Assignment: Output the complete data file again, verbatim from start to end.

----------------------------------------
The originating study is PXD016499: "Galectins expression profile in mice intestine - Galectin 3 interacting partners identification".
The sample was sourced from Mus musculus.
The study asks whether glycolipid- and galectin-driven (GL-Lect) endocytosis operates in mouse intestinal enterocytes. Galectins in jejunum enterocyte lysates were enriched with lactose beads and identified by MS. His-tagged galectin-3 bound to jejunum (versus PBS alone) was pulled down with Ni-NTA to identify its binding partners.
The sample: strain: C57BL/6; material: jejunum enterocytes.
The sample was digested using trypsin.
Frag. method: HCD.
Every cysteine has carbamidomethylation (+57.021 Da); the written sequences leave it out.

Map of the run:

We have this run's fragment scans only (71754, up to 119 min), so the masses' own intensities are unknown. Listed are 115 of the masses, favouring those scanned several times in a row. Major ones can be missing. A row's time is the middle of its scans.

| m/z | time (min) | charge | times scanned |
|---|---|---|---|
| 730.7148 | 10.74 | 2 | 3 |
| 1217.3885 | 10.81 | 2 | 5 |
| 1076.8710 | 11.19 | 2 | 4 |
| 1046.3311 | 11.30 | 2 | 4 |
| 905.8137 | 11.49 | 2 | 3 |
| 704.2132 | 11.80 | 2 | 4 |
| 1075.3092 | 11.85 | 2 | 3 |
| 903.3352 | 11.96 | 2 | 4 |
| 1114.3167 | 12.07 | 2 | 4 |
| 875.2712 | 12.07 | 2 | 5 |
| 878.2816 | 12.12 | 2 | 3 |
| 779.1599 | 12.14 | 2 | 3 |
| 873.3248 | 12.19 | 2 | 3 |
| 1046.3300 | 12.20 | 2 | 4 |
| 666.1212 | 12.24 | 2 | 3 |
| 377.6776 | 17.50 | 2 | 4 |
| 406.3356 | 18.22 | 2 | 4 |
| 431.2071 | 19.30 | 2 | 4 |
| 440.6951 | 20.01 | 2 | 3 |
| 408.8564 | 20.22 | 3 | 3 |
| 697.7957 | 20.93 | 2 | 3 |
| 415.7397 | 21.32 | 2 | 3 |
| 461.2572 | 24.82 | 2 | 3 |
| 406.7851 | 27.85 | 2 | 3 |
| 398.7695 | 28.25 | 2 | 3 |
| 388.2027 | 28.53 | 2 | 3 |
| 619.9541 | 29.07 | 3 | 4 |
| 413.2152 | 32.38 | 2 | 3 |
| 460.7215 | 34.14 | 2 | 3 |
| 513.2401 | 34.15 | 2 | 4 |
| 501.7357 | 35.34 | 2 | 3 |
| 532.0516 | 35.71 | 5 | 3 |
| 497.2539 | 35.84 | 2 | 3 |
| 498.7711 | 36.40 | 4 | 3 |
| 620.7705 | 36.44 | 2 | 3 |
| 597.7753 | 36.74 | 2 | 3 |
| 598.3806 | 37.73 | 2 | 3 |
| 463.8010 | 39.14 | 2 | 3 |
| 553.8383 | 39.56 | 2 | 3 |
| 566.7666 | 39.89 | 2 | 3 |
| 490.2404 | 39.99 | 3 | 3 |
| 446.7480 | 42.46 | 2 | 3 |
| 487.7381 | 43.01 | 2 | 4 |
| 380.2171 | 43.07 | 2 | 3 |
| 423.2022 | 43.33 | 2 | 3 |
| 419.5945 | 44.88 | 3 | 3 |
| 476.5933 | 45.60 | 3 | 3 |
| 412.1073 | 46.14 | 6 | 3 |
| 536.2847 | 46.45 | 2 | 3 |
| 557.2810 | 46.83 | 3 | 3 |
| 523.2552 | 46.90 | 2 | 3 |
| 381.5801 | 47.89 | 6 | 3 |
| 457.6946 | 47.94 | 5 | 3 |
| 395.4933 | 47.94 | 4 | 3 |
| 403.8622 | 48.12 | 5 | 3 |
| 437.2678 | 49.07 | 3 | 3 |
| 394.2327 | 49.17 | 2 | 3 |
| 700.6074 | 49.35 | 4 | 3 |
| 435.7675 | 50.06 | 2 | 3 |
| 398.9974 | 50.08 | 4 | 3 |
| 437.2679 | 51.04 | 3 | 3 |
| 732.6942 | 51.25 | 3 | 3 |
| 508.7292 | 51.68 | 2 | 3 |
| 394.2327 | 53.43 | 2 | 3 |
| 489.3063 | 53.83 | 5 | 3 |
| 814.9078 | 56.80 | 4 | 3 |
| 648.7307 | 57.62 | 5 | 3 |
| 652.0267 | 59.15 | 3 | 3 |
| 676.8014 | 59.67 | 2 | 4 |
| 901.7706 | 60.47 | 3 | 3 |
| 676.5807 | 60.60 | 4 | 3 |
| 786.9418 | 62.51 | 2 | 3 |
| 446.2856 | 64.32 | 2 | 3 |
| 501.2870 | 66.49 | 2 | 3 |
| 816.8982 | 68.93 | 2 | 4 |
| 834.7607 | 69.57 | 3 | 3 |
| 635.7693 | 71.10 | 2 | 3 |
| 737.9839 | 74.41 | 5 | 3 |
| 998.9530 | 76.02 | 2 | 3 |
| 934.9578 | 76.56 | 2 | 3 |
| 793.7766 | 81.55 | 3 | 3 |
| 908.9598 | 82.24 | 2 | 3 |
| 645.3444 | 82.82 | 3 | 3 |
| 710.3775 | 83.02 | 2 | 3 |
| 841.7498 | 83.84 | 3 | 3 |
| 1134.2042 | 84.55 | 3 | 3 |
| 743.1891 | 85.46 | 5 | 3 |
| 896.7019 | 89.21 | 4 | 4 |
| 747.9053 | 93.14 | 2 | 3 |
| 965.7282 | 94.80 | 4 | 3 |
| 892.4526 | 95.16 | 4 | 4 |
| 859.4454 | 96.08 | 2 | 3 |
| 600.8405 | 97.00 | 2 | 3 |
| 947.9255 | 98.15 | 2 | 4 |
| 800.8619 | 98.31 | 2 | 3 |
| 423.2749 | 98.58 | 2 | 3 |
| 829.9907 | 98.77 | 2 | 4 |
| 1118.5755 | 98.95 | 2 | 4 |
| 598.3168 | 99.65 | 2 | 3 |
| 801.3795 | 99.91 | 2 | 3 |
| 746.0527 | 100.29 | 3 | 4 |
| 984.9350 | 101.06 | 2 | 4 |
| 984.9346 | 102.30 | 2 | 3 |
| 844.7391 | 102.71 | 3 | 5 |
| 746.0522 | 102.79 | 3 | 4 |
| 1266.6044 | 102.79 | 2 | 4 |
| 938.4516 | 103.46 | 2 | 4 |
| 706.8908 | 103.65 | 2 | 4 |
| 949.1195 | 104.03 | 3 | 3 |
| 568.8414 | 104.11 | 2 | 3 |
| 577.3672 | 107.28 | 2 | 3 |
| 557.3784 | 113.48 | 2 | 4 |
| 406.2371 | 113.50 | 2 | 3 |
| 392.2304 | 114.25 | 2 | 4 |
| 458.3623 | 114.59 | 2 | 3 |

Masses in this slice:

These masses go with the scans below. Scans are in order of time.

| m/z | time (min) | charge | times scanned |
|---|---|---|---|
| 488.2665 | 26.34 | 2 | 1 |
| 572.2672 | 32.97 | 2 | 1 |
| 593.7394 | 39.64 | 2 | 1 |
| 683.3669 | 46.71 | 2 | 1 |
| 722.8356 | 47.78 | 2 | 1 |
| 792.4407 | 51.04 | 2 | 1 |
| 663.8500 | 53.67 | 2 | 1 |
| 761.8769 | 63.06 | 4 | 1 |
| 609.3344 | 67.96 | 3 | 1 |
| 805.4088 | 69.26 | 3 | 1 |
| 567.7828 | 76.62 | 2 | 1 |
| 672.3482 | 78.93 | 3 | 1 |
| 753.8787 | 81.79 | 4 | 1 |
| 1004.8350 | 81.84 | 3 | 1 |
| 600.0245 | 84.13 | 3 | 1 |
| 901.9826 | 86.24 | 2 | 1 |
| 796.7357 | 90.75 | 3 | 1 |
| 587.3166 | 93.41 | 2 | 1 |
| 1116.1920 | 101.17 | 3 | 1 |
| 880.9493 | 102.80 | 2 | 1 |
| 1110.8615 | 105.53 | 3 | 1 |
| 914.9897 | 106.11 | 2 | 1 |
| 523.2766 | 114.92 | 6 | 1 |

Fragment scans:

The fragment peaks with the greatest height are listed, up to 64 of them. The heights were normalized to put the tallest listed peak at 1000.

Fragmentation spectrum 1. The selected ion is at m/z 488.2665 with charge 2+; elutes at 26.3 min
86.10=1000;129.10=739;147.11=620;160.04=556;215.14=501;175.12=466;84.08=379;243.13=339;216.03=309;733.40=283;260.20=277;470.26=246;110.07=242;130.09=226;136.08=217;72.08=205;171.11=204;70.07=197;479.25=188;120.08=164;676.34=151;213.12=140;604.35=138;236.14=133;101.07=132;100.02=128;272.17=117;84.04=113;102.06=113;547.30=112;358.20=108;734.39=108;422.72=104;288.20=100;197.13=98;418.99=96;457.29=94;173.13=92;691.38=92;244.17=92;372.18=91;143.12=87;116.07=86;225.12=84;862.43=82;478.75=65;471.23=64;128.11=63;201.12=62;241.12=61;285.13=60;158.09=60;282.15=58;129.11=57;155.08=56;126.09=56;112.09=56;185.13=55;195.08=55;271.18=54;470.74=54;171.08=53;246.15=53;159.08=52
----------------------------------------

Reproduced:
The originating study is PXD016499: "Galectins expression profile in mice intestine - Galectin 3 interacting partners identification".
The sample was sourced from Mus musculus.
The study asks whether glycolipid- and galectin-driven (GL-Lect) endocytosis operates in mouse intestinal enterocytes. Galectins in jejunum enterocyte lysates were enriched with lactose beads and identified by MS. His-tagged galectin-3 bound to jejunum (versus PBS alone) was pulled down with Ni-NTA to identify its binding partners.
The sample: strain: C57BL/6; material: jejunum enterocytes.
The sample was digested using trypsin.
Frag. method: HCD.
Every cysteine has carbamidomethylation (+57.021 Da); the written sequences leave it out.

Map of the run:

We have this run's fragment scans only (71754, up to 119 min), so the masses' own intensities are unknown. Listed are 115 of the masses, favouring those scanned several times in a row. Major ones can be missing. A row's time is the middle of its scans.

| m/z | time (min) | charge | times scanned |
|---|---|---|---|
| 730.7148 | 10.74 | 2 | 3 |
| 1217.3885 | 10.81 | 2 | 5 |
| 1076.8710 | 11.19 | 2 | 4 |
| 1046.3311 | 11.30 | 2 | 4 |
| 905.8137 | 11.49 | 2 | 3 |
| 704.2132 | 11.80 | 2 | 4 |
| 1075.3092 | 11.85 | 2 | 3 |
| 903.3352 | 11.96 | 2 | 4 |
| 1114.3167 | 12.07 | 2 | 4 |
| 875.2712 | 12.07 | 2 | 5 |
| 878.2816 | 12.12 | 2 | 3 |
| 779.1599 | 12.14 | 2 | 3 |
| 873.3248 | 12.19 | 2 | 3 |
| 1046.3300 | 12.20 | 2 | 4 |
| 666.1212 | 12.24 | 2 | 3 |
| 377.6776 | 17.50 | 2 | 4 |
| 406.3356 | 18.22 | 2 | 4 |
| 431.2071 | 19.30 | 2 | 4 |
| 440.6951 | 20.01 | 2 | 3 |
| 408.8564 | 20.22 | 3 | 3 |
| 697.7957 | 20.93 | 2 | 3 |
| 415.7397 | 21.32 | 2 | 3 |
| 461.2572 | 24.82 | 2 | 3 |
| 406.7851 | 27.85 | 2 | 3 |
| 398.7695 | 28.25 | 2 | 3 |
| 388.2027 | 28.53 | 2 | 3 |
| 619.9541 | 29.07 | 3 | 4 |
| 413.2152 | 32.38 | 2 | 3 |
| 460.7215 | 34.14 | 2 | 3 |
| 513.2401 | 34.15 | 2 | 4 |
| 501.7357 | 35.34 | 2 | 3 |
| 532.0516 | 35.71 | 5 | 3 |
| 497.2539 | 35.84 | 2 | 3 |
| 498.7711 | 36.40 | 4 | 3 |
| 620.7705 | 36.44 | 2 | 3 |
| 597.7753 | 36.74 | 2 | 3 |
| 598.3806 | 37.73 | 2 | 3 |
| 463.8010 | 39.14 | 2 | 3 |
| 553.8383 | 39.56 | 2 | 3 |
| 566.7666 | 39.89 | 2 | 3 |
| 490.2404 | 39.99 | 3 | 3 |
| 446.7480 | 42.46 | 2 | 3 |
| 487.7381 | 43.01 | 2 | 4 |
| 380.2171 | 43.07 | 2 | 3 |
| 423.2022 | 43.33 | 2 | 3 |
| 419.5945 | 44.88 | 3 | 3 |
| 476.5933 | 45.60 | 3 | 3 |
| 412.1073 | 46.14 | 6 | 3 |
| 536.2847 | 46.45 | 2 | 3 |
| 557.2810 | 46.83 | 3 | 3 |
| 523.2552 | 46.90 | 2 | 3 |
| 381.5801 | 47.89 | 6 | 3 |
| 457.6946 | 47.94 | 5 | 3 |
| 395.4933 | 47.94 | 4 | 3 |
| 403.8622 | 48.12 | 5 | 3 |
| 437.2678 | 49.07 | 3 | 3 |
| 394.2327 | 49.17 | 2 | 3 |
| 700.6074 | 49.35 | 4 | 3 |
| 435.7675 | 50.06 | 2 | 3 |
| 398.9974 | 50.08 | 4 | 3 |
| 437.2679 | 51.04 | 3 | 3 |
| 732.6942 | 51.25 | 3 | 3 |
| 508.7292 | 51.68 | 2 | 3 |
| 394.2327 | 53.43 | 2 | 3 |
| 489.3063 | 53.83 | 5 | 3 |
| 814.9078 | 56.80 | 4 | 3 |
| 648.7307 | 57.62 | 5 | 3 |
| 652.0267 | 59.15 | 3 | 3 |
| 676.8014 | 59.67 | 2 | 4 |
| 901.7706 | 60.47 | 3 | 3 |
| 676.5807 | 60.60 | 4 | 3 |
| 786.9418 | 62.51 | 2 | 3 |
| 446.2856 | 64.32 | 2 | 3 |
| 501.2870 | 66.49 | 2 | 3 |
| 816.8982 | 68.93 | 2 | 4 |
| 834.7607 | 69.57 | 3 | 3 |
| 635.7693 | 71.10 | 2 | 3 |
| 737.9839 | 74.41 | 5 | 3 |
| 998.9530 | 76.02 | 2 | 3 |
| 934.9578 | 76.56 | 2 | 3 |
| 793.7766 | 81.55 | 3 | 3 |
| 908.9598 | 82.24 | 2 | 3 |
| 645.3444 | 82.82 | 3 | 3 |
| 710.3775 | 83.02 | 2 | 3 |
| 841.7498 | 83.84 | 3 | 3 |
| 1134.2042 | 84.55 | 3 | 3 |
| 743.1891 | 85.46 | 5 | 3 |
| 896.7019 | 89.21 | 4 | 4 |
| 747.9053 | 93.14 | 2 | 3 |
| 965.7282 | 94.80 | 4 | 3 |
| 892.4526 | 95.16 | 4 | 4 |
| 859.4454 | 96.08 | 2 | 3 |
| 600.8405 | 97.00 | 2 | 3 |
| 947.9255 | 98.15 | 2 | 4 |
| 800.8619 | 98.31 | 2 | 3 |
| 423.2749 | 98.58 | 2 | 3 |
| 829.9907 | 98.77 | 2 | 4 |
| 1118.5755 | 98.95 | 2 | 4 |
| 598.3168 | 99.65 | 2 | 3 |
| 801.3795 | 99.91 | 2 | 3 |
| 746.0527 | 100.29 | 3 | 4 |
| 984.9350 | 101.06 | 2 | 4 |
| 984.9346 | 102.30 | 2 | 3 |
| 844.7391 | 102.71 | 3 | 5 |
| 746.0522 | 102.79 | 3 | 4 |
| 1266.6044 | 102.79 | 2 | 4 |
| 938.4516 | 103.46 | 2 | 4 |
| 706.8908 | 103.65 | 2 | 4 |
| 949.1195 | 104.03 | 3 | 3 |
| 568.8414 | 104.11 | 2 | 3 |
| 577.3672 | 107.28 | 2 | 3 |
| 557.3784 | 113.48 | 2 | 4 |
| 406.2371 | 113.50 | 2 | 3 |
| 392.2304 | 114.25 | 2 | 4 |
| 458.3623 | 114.59 | 2 | 3 |

Masses in this slice:

These masses go with the scans below. Scans are in order of time.

| m/z | time (min) | charge | times scanned |
|---|---|---|---|
| 488.2665 | 26.34 | 2 | 1 |
| 572.2672 | 32.97 | 2 | 1 |
| 593.7394 | 39.64 | 2 | 1 |
| 683.3669 | 46.71 | 2 | 1 |
| 722.8356 | 47.78 | 2 | 1 |
| 792.4407 | 51.04 | 2 | 1 |
| 663.8500 | 53.67 | 2 | 1 |
| 761.8769 | 63.06 | 4 | 1 |
| 609.3344 | 67.96 | 3 | 1 |
| 805.4088 | 69.26 | 3 | 1 |
| 567.7828 | 76.62 | 2 | 1 |
| 672.3482 | 78.93 | 3 | 1 |
| 753.8787 | 81.79 | 4 | 1 |
| 1004.8350 | 81.84 | 3 | 1 |
| 600.0245 | 84.13 | 3 | 1 |
| 901.9826 | 86.24 | 2 | 1 |
| 796.7357 | 90.75 | 3 | 1 |
| 587.3166 | 93.41 | 2 | 1 |
| 1116.1920 | 101.17 | 3 | 1 |
| 880.9493 | 102.80 | 2 | 1 |
| 1110.8615 | 105.53 | 3 | 1 |
| 914.9897 | 106.11 | 2 | 1 |
| 523.2766 | 114.92 | 6 | 1 |

Fragment scans:

The fragment peaks with the greatest height are listed, up to 64 of them. The heights were normalized to put the tallest listed peak at 1000.

Fragmentation spectrum 1. The selected ion is at m/z 488.2665 with charge 2+; elutes at 26.3 min
86.10=1000;129.10=739;147.11=620;160.04=556;215.14=501;175.12=466;84.08=379;243.13=339;216.03=309;733.40=283;260.20=277;470.26=246;110.07=242;130.09=226;136.08=217;72.08=205;171.11=204;70.07=197;479.25=188;120.08=164;676.34=151;213.12=140;604.35=138;236.14=133;101.07=132;100.02=128;272.17=117;84.04=113;102.06=113;547.30=112;358.20=108;734.39=108;422.72=104;288.20=100;197.13=98;418.99=96;457.29=94;173.13=92;691.38=92;244.17=92;372.18=91;143.12=87;116.07=86;225.12=84;862.43=82;478.75=65;471.23=64;128.11=63;201.12=62;241.12=61;285.13=60;158.09=60;282.15=58;129.11=57;155.08=56;126.09=56;112.09=56;185.13=55;195.08=55;271.18=54;470.74=54;171.08=53;246.15=53;159.08=52